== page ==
This might not be true for everyone, but in my case, I find that the more I know about something, the more comfortable I am speaking about it. I don’t need to be an expert in a field, but doing a bit of research on, let’s say film making, allows me to speak a bit more confidently about it. So how does Research play into overcoming, or at the very least getting past your shyness? If you’re like me, you’ll become more and more confident speaking in public when you talk about subjects you consider yourself to be knowledgeable about. When I was a kid, the only things that could get me talking in most social situations were any conversations about dinosaurs, cartoons and comic book characters, and random animal facts. As I got older, and I got more interested in researching more than just cool dinosaurs and fictional characters, I become more comfortable with talking about broader subjects.

The inverse of this is also true too. If you’re trying to get a shy person to open up, get them talking about something they’re knowledgeable about.  Trust me, it works wonders with peers, friends, family, even kids. People like talking about things they like.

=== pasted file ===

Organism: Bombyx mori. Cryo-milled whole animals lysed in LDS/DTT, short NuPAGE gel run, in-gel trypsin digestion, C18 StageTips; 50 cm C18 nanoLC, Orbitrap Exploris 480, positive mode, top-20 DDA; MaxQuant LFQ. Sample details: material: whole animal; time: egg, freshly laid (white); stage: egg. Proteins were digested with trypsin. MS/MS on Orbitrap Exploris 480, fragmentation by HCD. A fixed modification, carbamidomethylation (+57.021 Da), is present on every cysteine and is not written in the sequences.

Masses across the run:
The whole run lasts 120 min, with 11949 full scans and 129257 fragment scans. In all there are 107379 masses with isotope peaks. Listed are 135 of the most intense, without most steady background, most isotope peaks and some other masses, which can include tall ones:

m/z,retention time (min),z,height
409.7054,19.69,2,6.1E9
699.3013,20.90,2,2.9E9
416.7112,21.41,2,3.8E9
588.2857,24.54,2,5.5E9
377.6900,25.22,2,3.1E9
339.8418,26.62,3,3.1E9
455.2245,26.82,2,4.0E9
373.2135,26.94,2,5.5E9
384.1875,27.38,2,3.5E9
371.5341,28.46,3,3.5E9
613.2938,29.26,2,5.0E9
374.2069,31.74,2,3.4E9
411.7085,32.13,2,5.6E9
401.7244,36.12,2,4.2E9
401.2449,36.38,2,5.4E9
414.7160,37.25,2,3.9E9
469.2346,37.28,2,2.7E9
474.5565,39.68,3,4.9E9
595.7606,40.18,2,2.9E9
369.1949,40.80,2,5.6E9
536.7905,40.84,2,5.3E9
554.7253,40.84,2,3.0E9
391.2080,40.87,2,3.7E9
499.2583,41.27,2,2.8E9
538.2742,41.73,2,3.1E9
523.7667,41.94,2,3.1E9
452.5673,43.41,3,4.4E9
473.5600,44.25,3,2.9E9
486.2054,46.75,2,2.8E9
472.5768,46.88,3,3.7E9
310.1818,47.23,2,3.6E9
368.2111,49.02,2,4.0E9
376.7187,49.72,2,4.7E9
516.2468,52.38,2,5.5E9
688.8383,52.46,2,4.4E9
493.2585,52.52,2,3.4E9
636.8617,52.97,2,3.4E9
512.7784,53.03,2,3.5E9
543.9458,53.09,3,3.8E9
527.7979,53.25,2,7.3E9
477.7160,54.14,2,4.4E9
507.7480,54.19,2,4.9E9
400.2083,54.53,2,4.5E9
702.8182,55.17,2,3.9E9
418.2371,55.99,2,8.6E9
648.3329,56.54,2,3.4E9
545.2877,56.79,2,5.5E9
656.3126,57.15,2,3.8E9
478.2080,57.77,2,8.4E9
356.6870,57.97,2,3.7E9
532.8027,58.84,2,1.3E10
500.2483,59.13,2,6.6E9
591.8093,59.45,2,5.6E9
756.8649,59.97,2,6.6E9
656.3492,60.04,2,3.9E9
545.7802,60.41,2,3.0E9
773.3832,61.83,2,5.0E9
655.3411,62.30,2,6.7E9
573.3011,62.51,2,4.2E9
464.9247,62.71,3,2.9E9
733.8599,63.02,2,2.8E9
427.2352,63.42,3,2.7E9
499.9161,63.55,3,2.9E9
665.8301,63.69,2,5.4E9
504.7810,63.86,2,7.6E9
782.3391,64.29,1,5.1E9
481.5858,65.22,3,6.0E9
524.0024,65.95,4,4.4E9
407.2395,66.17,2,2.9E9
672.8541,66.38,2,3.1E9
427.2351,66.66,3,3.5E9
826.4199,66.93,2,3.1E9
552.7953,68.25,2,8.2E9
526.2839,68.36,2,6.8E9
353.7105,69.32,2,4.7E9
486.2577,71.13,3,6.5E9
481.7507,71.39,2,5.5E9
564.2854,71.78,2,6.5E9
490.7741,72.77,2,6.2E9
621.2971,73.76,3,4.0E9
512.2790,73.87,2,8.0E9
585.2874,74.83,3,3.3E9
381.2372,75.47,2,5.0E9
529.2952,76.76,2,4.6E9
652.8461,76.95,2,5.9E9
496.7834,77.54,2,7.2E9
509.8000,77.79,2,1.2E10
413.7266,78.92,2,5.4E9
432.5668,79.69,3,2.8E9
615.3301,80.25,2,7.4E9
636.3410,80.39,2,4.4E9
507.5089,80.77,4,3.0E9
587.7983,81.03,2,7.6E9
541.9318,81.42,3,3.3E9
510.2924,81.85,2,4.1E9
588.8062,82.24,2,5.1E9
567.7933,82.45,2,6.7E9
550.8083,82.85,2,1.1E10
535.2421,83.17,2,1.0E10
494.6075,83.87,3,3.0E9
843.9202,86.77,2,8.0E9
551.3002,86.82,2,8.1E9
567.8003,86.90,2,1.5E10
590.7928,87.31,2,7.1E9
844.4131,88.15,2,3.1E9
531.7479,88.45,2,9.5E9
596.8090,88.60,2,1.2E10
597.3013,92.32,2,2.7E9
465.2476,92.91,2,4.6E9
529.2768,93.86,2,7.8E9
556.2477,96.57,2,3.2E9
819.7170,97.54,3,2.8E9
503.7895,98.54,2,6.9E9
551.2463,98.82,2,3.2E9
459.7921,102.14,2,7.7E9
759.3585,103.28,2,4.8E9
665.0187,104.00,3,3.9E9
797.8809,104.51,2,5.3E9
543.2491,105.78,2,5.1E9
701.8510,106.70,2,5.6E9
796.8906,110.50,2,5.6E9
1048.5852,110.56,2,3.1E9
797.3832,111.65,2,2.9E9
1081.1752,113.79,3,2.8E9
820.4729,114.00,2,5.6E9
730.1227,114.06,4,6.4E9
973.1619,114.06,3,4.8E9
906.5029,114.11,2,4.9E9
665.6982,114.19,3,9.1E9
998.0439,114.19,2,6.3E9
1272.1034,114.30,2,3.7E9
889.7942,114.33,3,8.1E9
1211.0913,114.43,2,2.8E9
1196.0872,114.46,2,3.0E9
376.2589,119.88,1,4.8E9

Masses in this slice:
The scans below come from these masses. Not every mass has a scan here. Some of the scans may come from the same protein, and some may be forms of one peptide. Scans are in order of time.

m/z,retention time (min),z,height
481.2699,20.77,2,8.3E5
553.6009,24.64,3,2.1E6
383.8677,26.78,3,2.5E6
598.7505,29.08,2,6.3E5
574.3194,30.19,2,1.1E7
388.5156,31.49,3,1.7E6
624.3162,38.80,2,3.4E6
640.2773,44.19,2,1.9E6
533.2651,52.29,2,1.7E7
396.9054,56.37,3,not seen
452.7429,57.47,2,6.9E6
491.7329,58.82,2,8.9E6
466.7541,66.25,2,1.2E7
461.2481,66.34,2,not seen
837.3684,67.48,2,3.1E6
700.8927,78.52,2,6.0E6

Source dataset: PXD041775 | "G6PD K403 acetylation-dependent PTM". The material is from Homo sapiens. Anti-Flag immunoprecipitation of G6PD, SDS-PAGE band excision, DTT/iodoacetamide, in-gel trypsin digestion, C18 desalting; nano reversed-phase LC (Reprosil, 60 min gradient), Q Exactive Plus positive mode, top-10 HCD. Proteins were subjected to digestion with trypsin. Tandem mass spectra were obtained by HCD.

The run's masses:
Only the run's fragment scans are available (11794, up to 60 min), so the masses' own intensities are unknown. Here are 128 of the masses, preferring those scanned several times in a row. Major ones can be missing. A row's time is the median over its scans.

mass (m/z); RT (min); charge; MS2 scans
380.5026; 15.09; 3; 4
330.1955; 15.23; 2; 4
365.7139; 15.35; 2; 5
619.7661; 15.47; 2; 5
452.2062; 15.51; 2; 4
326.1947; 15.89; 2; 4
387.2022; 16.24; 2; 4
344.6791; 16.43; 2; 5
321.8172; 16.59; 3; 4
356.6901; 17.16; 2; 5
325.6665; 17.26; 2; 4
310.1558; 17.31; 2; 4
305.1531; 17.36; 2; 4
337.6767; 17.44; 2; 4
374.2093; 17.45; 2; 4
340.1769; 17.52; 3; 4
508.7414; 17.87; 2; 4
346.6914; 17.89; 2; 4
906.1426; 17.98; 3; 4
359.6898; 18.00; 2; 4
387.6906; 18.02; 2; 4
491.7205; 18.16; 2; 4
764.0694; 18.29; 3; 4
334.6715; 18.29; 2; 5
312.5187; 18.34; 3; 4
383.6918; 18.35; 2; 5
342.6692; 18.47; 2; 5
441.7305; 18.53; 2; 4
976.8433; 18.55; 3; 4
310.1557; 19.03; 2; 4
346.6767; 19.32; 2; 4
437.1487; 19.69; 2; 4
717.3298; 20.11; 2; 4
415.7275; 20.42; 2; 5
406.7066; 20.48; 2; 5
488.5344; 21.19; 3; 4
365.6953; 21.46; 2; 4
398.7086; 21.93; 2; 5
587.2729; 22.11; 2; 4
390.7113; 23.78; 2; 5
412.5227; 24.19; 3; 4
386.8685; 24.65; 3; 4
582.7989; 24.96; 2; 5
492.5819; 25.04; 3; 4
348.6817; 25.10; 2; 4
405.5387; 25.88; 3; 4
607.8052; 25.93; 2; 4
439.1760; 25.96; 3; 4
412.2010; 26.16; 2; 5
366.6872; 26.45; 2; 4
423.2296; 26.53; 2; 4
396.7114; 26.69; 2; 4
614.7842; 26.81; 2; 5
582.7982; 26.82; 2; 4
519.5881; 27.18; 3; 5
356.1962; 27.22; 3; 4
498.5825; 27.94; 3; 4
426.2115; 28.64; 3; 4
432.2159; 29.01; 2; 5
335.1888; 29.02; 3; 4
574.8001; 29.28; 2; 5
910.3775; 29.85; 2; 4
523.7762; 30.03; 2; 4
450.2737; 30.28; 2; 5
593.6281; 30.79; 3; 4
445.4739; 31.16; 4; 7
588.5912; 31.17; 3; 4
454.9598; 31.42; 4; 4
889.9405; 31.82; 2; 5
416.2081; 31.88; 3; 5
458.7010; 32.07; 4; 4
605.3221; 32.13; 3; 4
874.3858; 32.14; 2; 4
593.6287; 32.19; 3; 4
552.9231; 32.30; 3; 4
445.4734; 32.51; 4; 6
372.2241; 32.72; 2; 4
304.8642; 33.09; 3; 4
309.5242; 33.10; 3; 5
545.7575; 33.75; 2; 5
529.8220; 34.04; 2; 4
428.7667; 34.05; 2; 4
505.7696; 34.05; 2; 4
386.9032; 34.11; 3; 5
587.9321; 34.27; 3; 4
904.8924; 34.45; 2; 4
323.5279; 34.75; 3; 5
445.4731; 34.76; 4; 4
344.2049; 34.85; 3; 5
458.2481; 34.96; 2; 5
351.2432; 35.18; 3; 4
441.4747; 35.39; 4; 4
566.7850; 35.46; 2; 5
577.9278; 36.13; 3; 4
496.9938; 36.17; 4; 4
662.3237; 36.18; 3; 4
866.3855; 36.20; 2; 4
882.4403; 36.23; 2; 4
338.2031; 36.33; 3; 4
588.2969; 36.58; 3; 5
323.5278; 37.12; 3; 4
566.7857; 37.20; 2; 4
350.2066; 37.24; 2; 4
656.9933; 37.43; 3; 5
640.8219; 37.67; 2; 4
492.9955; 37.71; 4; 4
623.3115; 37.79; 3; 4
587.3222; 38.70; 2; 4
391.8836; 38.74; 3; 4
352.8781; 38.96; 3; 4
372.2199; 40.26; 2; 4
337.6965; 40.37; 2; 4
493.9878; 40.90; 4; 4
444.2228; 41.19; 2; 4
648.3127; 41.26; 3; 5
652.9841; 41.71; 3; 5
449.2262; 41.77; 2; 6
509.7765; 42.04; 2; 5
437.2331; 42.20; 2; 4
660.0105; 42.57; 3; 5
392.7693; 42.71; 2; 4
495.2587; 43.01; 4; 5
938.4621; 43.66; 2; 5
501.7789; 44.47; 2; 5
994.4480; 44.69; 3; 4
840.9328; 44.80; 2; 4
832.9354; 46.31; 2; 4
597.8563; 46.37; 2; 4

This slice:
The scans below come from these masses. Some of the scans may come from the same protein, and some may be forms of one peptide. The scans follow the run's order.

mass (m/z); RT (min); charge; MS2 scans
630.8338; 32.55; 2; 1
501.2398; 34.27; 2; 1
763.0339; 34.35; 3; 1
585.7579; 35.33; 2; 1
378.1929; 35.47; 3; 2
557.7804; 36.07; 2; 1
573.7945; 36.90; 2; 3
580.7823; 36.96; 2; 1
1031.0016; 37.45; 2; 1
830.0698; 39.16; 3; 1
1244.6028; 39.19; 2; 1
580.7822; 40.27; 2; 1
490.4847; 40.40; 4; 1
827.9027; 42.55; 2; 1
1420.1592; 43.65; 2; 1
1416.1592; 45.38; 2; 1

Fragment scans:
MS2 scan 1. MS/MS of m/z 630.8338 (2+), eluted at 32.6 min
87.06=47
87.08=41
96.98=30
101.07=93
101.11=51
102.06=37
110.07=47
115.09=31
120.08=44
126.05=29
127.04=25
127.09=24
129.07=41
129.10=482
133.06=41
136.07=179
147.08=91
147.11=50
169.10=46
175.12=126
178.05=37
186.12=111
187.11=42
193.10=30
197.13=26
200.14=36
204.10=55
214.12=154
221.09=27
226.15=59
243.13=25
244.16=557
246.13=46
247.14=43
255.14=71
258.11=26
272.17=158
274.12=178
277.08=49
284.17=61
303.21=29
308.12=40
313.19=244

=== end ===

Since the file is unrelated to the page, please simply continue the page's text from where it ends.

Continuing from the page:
Next, work on Experience Building. If you want to get comfortable speaking to people, it helps to have interesting things to say. If you also want people to go on second dates with you, they need to learn about you, not random trivia. That’s where having interesting things to say about yourself come into play. Having cool anecdotes and the like are good for bridging conversations, and starting new conversations, but you should also have things to say about yourself so that people can learn about you and decide whether they’d like to learn more. You know what makes it a hell of a lot easier to have interesting things to say about yourself? Having interesting experiences. You don’t need to travel extensively, engage in extreme sports, or be at the top of your industry, you just need to have experiences you think are worth sharing. Some experiences will happen by chance, some will be things you do for the experience, and some experiences you’ll work to create. Talk about that time you were featured on NPR. Or the time you got mugged on a first date. Or your (currently on hiatus but not for long!) podcast. Start a blog and talk about it, literally everyone does. Talk about the first time you held your baby niece (who is on the verge on turning 16), and the last time you held your latest baby niece, who is adorable.